Paul Flavhive | Texas Public Radio
For Latino business owners this downturn is looking bad becasue they are more likely to face funding gaps and then turn to personal loans and credit cards.
Latino communities may face a generational setback in growing wealth, as the pandemic-driven downturn exacerbates an already present gap in funding for their small businesses.
Juan Rios sits among the buttonhole, tacking, and sewing machines at his business Chicago Custom Tailor Shop on San Antonio’s North Side.
The four room shop is a snug fit. There’s little opportunity for social distancing. The sound of a single sewing machine floats through the transom from one of the small rooms behind Rios. One of the tailors was altering some pants.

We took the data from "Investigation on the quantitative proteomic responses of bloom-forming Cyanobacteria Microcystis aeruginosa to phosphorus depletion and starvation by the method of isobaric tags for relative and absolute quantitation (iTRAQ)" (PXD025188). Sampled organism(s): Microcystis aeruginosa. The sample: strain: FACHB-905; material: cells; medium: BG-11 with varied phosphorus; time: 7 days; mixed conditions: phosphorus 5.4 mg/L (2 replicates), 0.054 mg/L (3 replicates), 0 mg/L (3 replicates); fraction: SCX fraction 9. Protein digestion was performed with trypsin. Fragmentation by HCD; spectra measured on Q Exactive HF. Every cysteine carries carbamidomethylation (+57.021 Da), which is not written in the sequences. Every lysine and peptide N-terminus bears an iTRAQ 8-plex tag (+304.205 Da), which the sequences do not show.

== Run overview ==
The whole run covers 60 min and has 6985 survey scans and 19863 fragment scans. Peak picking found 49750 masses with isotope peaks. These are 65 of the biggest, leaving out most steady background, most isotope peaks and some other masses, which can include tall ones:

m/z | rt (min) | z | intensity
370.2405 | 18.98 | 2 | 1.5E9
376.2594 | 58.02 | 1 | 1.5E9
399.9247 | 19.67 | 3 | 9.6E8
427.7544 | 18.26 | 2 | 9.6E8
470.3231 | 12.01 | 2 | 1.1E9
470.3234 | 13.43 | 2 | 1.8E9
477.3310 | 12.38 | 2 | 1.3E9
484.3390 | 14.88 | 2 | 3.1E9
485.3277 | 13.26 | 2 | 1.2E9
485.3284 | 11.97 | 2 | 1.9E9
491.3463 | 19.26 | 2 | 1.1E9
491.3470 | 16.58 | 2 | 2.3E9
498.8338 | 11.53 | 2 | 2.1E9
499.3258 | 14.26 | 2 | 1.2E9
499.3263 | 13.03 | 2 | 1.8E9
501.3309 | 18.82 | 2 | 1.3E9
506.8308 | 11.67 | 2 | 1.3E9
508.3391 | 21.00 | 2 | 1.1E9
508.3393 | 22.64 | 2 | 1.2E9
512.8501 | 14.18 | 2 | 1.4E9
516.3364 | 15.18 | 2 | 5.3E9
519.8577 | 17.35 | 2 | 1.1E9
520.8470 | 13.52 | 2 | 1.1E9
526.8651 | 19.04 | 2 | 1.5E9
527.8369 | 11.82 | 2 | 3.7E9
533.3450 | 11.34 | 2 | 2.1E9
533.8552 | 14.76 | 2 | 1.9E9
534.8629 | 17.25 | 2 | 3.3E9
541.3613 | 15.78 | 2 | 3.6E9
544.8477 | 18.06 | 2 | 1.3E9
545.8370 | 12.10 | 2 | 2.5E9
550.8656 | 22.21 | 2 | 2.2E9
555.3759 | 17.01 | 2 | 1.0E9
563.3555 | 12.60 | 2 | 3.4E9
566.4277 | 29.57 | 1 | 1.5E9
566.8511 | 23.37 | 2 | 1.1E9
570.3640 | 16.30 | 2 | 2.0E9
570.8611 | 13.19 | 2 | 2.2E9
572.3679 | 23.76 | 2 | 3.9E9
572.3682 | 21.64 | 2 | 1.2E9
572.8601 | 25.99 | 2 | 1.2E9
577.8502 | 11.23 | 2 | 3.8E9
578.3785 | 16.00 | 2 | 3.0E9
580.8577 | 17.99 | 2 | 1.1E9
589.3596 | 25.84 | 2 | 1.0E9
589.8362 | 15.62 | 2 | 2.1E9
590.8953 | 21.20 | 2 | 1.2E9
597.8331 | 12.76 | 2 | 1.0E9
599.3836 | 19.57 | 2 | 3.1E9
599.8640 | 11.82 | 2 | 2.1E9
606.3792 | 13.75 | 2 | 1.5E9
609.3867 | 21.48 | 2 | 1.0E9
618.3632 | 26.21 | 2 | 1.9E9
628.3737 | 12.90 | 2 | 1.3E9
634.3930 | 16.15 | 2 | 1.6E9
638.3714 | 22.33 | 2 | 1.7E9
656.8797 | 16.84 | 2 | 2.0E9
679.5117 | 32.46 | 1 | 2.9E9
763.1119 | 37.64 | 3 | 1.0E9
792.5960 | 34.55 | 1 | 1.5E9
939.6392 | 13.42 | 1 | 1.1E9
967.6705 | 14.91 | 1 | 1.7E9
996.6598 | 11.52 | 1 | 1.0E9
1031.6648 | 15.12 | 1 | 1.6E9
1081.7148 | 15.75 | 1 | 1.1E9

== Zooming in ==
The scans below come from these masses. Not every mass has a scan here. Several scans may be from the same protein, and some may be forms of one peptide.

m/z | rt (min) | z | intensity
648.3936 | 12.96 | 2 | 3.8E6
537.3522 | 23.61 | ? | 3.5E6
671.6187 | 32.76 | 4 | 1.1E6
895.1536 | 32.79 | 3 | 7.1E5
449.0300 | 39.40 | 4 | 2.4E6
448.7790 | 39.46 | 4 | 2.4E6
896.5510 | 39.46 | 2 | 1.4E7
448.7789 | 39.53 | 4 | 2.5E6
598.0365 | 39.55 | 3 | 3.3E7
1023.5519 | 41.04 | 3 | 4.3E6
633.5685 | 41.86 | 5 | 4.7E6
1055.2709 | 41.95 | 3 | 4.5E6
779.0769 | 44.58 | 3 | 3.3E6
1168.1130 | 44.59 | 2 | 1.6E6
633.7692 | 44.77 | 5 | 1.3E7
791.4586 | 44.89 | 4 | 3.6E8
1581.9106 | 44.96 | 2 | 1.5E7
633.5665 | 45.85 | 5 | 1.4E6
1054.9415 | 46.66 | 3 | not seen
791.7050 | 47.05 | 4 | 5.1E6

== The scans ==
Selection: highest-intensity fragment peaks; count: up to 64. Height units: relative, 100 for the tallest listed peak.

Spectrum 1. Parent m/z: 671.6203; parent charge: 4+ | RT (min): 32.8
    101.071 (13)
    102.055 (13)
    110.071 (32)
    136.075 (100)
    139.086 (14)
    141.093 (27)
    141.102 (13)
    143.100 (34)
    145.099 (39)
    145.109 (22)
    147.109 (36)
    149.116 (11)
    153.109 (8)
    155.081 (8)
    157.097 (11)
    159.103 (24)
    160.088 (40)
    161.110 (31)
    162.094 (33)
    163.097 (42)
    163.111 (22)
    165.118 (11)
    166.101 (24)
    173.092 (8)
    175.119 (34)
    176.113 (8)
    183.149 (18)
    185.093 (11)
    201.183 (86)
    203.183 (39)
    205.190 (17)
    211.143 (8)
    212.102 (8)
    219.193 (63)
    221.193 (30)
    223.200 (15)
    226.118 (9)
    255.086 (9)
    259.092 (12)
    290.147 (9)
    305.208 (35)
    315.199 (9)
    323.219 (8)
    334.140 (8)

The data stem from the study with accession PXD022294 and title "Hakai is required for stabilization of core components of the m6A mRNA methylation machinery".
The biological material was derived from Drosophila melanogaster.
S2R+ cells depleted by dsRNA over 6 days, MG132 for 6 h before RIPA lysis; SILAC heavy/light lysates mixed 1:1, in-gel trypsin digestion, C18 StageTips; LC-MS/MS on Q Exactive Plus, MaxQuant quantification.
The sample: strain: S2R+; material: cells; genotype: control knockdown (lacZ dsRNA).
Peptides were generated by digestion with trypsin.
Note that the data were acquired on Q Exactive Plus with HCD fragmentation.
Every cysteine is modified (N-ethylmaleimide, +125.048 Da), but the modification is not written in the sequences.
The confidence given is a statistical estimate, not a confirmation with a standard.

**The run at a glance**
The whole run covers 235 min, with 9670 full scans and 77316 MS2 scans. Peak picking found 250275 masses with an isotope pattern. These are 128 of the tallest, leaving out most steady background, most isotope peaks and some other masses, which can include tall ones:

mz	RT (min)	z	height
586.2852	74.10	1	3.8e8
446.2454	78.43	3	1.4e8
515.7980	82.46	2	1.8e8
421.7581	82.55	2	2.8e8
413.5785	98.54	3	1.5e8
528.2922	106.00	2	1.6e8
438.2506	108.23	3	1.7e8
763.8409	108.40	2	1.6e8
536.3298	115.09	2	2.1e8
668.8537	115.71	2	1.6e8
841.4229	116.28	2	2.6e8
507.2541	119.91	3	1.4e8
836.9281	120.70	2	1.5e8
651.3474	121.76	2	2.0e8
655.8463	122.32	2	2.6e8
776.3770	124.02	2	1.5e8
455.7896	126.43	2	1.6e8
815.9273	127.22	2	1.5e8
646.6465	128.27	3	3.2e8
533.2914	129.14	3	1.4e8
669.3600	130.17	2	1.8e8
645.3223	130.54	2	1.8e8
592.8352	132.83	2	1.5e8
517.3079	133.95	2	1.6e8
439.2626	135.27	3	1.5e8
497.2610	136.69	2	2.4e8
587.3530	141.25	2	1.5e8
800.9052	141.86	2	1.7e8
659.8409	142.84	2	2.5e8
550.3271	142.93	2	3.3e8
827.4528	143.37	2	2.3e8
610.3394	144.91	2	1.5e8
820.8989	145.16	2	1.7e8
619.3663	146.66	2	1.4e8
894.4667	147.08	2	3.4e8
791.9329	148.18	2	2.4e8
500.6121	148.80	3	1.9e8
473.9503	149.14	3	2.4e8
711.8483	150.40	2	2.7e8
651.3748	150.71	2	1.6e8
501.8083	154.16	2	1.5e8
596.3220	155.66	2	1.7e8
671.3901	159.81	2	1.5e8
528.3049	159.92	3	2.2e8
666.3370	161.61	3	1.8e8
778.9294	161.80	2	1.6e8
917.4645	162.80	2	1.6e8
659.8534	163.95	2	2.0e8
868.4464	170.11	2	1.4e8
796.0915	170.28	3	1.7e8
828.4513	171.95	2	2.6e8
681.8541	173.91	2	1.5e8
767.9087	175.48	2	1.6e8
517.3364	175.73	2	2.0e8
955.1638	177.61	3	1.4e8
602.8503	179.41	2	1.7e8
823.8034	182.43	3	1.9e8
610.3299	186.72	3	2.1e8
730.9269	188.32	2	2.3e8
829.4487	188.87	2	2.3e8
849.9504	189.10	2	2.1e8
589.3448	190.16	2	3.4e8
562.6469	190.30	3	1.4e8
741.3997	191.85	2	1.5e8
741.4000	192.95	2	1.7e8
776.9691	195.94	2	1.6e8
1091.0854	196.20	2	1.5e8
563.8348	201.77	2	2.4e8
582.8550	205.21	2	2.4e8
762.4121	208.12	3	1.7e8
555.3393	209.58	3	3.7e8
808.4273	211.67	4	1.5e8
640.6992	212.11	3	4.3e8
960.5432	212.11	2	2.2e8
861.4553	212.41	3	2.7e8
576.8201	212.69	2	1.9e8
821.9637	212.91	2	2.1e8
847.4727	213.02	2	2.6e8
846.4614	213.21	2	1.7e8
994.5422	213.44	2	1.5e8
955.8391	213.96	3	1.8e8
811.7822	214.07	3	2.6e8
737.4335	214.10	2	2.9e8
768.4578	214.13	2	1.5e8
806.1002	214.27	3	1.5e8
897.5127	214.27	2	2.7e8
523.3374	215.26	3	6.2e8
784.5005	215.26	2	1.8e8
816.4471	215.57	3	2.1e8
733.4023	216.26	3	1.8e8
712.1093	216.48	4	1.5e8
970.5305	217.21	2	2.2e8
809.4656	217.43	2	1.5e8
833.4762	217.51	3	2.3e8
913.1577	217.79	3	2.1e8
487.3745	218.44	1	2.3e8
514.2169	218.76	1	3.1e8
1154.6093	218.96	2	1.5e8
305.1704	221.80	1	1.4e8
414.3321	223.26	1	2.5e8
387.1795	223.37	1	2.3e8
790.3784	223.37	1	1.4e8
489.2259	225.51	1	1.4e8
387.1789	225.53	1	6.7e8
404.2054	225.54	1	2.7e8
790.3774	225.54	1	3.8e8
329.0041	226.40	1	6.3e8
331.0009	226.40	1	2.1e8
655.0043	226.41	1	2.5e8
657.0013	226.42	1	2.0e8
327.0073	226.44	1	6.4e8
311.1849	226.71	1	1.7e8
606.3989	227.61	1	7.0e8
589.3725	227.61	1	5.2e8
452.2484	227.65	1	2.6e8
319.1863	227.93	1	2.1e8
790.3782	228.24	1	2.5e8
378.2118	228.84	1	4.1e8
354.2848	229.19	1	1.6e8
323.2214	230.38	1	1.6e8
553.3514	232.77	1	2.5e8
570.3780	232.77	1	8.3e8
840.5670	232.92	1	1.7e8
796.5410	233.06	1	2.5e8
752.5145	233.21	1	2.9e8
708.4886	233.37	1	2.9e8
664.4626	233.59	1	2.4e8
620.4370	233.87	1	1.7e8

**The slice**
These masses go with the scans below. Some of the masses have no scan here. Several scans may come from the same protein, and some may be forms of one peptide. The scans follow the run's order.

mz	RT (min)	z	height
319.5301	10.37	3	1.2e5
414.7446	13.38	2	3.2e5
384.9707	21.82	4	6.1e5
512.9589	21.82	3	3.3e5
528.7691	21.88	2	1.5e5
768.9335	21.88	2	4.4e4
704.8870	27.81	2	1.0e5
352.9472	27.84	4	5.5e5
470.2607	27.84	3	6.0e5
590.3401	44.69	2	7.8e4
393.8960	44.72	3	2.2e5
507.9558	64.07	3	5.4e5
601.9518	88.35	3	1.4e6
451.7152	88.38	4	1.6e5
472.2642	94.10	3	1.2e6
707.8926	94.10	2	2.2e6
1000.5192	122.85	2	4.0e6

The tailor cuts the pants loose from the machine and lays the scissors down with finality.
They can do anything you need, Rios said over the sound. At that moment Rios was considering trying something he’s never been able to do in 24 years — get a business loan.
“It’s gonna be tough. Being a small business like me, nothing coming in already. Gotta pay the bills anyway,” he said with a thick accent.
Rios moved to San Antonio from Chicago 25 years ago and even before that he used personal loans to fund his businesses — some with as high 18% interest.
The banks told him his business was too small, he remembers. The shop has never had more than seven employees at a time, and is now down to two plus him. The few times he attempted the loans influenced him to stop trying.
“I do not know exactly what it is. We are too small and they [may have been] afraid we are not gonna pay for it. That’s what I think — part is discrimination probably,” he said.
Bank loans to small businesses under $100,000 dropped across the board by nearly 50% between 2007-2018, according to federal data. It shows small, minority-owned businesses struggle to access bank financing.